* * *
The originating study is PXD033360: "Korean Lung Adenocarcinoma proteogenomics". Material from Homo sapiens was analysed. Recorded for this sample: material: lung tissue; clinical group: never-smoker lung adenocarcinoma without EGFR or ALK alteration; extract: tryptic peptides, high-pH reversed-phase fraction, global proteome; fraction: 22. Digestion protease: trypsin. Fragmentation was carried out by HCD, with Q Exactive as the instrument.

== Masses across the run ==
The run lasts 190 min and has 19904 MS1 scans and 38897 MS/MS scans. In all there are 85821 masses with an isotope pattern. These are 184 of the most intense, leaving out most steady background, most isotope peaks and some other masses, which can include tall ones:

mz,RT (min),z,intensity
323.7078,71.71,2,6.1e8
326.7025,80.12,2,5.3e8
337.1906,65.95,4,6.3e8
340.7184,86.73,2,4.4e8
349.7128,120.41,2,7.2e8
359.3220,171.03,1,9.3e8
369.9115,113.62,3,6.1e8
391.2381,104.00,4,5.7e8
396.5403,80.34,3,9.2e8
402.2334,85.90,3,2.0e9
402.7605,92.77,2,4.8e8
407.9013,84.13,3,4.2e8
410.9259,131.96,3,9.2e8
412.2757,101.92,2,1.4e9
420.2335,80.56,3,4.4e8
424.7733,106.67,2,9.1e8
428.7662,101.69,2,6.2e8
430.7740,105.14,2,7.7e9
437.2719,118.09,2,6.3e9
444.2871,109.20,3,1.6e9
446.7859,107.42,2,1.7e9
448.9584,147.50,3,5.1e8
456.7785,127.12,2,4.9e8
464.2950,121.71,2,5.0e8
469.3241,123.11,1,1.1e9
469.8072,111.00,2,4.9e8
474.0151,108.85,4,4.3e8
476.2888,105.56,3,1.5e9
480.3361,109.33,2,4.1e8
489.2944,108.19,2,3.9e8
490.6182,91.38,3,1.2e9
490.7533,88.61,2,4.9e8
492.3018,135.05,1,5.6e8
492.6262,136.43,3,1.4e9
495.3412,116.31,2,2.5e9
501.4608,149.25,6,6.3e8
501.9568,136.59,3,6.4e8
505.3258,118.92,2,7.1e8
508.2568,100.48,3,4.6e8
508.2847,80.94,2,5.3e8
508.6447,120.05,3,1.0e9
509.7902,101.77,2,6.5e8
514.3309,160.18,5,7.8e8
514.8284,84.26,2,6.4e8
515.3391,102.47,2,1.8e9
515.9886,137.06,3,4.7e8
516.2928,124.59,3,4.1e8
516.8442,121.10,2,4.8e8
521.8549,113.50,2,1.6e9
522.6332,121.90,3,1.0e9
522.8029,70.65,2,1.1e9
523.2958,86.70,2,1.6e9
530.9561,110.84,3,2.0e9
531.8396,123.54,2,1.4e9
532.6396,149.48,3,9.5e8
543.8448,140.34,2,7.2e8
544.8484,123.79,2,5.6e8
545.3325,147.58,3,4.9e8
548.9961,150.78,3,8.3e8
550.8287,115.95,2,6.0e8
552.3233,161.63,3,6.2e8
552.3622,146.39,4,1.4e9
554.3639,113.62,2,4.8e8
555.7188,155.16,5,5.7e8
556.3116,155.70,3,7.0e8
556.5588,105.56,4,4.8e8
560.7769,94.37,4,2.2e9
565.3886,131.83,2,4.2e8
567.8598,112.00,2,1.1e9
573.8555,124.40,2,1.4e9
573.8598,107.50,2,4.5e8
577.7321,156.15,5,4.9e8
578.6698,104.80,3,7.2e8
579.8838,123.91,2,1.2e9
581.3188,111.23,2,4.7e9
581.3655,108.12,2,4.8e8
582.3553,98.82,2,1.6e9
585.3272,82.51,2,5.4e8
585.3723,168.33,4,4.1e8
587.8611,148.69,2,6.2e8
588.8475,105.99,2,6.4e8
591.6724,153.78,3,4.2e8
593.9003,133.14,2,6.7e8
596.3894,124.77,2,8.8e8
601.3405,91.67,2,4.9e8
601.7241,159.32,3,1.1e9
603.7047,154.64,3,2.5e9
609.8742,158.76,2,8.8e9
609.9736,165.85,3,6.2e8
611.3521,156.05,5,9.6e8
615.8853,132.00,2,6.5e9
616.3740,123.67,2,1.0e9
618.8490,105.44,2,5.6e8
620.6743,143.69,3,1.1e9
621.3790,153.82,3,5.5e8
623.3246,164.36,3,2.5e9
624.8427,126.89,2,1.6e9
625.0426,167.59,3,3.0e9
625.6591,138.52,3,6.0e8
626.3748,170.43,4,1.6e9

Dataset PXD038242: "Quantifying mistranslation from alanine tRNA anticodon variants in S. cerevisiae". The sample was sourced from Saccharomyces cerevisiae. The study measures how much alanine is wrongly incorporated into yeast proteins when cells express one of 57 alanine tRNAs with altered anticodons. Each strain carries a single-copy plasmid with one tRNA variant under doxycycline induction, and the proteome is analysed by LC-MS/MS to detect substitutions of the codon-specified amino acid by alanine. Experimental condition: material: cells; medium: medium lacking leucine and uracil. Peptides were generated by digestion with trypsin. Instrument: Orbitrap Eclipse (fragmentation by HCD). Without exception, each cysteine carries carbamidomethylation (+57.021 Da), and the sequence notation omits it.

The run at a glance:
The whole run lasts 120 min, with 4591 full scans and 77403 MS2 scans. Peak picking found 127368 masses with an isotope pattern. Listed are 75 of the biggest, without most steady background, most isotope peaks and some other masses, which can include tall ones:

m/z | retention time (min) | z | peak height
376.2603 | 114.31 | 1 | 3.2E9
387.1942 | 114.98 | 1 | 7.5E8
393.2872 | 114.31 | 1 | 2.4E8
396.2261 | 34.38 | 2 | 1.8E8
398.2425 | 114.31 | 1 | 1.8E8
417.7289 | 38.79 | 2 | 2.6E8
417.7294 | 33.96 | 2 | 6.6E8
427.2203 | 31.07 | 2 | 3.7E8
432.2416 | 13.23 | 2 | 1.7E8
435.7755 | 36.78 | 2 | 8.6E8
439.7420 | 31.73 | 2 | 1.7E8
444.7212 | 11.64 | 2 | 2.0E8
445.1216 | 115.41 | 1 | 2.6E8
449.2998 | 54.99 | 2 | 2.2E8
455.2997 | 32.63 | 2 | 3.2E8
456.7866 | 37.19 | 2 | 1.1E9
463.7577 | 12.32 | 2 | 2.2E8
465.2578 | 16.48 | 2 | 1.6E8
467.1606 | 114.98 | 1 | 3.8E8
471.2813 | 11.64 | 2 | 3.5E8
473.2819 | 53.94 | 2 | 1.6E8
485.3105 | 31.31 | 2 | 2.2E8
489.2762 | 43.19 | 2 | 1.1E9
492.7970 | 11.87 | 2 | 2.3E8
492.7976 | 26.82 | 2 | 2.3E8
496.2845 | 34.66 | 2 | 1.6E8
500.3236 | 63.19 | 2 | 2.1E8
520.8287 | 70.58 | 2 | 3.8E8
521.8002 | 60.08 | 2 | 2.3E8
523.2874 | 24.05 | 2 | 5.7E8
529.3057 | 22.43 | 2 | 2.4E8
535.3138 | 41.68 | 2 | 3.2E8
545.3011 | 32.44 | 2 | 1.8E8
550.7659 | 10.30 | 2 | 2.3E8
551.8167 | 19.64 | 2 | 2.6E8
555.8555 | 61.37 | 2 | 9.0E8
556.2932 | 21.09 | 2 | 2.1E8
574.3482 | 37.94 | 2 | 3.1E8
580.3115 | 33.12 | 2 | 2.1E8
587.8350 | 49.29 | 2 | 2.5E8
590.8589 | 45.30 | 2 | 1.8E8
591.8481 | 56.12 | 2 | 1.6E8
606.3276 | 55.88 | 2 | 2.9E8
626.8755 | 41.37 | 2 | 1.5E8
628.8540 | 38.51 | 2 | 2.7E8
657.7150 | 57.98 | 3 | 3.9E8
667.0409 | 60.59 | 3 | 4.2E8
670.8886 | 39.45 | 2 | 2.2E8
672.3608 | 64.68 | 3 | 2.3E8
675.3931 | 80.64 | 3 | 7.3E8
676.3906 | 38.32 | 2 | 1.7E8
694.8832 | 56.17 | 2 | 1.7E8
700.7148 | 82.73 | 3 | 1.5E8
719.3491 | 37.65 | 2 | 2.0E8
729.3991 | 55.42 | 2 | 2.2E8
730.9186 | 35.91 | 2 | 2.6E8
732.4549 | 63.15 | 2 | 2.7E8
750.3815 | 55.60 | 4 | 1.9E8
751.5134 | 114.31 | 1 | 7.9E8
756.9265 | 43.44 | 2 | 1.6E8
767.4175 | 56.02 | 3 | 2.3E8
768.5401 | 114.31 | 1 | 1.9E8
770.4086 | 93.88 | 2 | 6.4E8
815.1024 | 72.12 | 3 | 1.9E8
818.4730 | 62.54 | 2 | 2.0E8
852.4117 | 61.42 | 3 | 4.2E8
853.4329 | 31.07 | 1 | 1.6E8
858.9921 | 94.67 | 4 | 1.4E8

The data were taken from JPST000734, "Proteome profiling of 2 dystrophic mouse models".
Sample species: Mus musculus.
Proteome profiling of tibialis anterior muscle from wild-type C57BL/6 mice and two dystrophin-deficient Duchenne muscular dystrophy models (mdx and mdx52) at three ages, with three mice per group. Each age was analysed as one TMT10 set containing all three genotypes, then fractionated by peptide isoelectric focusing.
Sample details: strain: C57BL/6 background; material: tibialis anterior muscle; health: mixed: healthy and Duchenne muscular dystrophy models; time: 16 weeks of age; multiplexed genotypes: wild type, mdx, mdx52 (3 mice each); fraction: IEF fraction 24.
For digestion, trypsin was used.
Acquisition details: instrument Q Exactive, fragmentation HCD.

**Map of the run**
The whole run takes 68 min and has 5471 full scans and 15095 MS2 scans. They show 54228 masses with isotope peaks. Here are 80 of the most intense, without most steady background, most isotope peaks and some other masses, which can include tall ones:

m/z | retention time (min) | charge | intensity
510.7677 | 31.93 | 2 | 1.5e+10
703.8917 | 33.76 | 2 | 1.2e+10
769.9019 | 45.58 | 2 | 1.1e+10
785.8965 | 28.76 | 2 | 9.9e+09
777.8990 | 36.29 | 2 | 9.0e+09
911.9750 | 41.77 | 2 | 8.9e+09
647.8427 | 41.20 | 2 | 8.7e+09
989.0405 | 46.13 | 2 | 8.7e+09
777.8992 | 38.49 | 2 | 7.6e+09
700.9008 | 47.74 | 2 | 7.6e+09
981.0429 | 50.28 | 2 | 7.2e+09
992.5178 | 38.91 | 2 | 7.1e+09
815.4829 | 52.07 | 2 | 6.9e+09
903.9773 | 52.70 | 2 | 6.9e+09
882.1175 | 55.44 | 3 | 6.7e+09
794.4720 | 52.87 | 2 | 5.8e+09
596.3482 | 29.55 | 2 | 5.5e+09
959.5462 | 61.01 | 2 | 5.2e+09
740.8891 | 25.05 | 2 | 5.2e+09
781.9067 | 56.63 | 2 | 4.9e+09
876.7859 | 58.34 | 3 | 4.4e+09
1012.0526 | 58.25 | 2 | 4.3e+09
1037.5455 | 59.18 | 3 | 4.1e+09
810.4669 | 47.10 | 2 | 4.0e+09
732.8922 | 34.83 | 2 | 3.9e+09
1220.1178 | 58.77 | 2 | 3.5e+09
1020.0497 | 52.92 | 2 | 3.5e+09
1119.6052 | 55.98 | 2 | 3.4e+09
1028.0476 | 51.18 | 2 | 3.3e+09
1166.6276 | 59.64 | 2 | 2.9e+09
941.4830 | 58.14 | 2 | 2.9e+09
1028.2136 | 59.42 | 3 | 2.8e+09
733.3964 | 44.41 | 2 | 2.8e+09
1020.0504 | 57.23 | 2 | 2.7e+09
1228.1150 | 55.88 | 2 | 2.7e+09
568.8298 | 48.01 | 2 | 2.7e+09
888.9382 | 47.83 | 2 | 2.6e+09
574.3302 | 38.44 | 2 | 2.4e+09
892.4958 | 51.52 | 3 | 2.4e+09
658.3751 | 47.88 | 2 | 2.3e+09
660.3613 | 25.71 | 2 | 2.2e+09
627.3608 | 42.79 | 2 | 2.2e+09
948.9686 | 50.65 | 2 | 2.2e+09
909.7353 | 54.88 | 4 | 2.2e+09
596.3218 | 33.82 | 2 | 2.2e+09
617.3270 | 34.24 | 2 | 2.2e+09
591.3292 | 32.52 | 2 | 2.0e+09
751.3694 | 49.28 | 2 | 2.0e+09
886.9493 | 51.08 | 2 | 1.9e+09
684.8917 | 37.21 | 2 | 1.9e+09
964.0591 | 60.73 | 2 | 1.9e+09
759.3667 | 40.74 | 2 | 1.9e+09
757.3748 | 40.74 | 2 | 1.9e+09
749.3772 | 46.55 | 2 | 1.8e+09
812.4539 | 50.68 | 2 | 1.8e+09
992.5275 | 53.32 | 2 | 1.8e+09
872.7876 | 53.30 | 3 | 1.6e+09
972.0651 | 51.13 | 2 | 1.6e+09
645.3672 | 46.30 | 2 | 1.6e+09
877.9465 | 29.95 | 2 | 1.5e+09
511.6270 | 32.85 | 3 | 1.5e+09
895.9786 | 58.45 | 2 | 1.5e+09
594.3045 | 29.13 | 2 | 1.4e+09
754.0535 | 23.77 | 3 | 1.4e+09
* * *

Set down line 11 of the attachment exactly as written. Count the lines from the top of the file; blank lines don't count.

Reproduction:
369.9115,113.62,3,6.1e8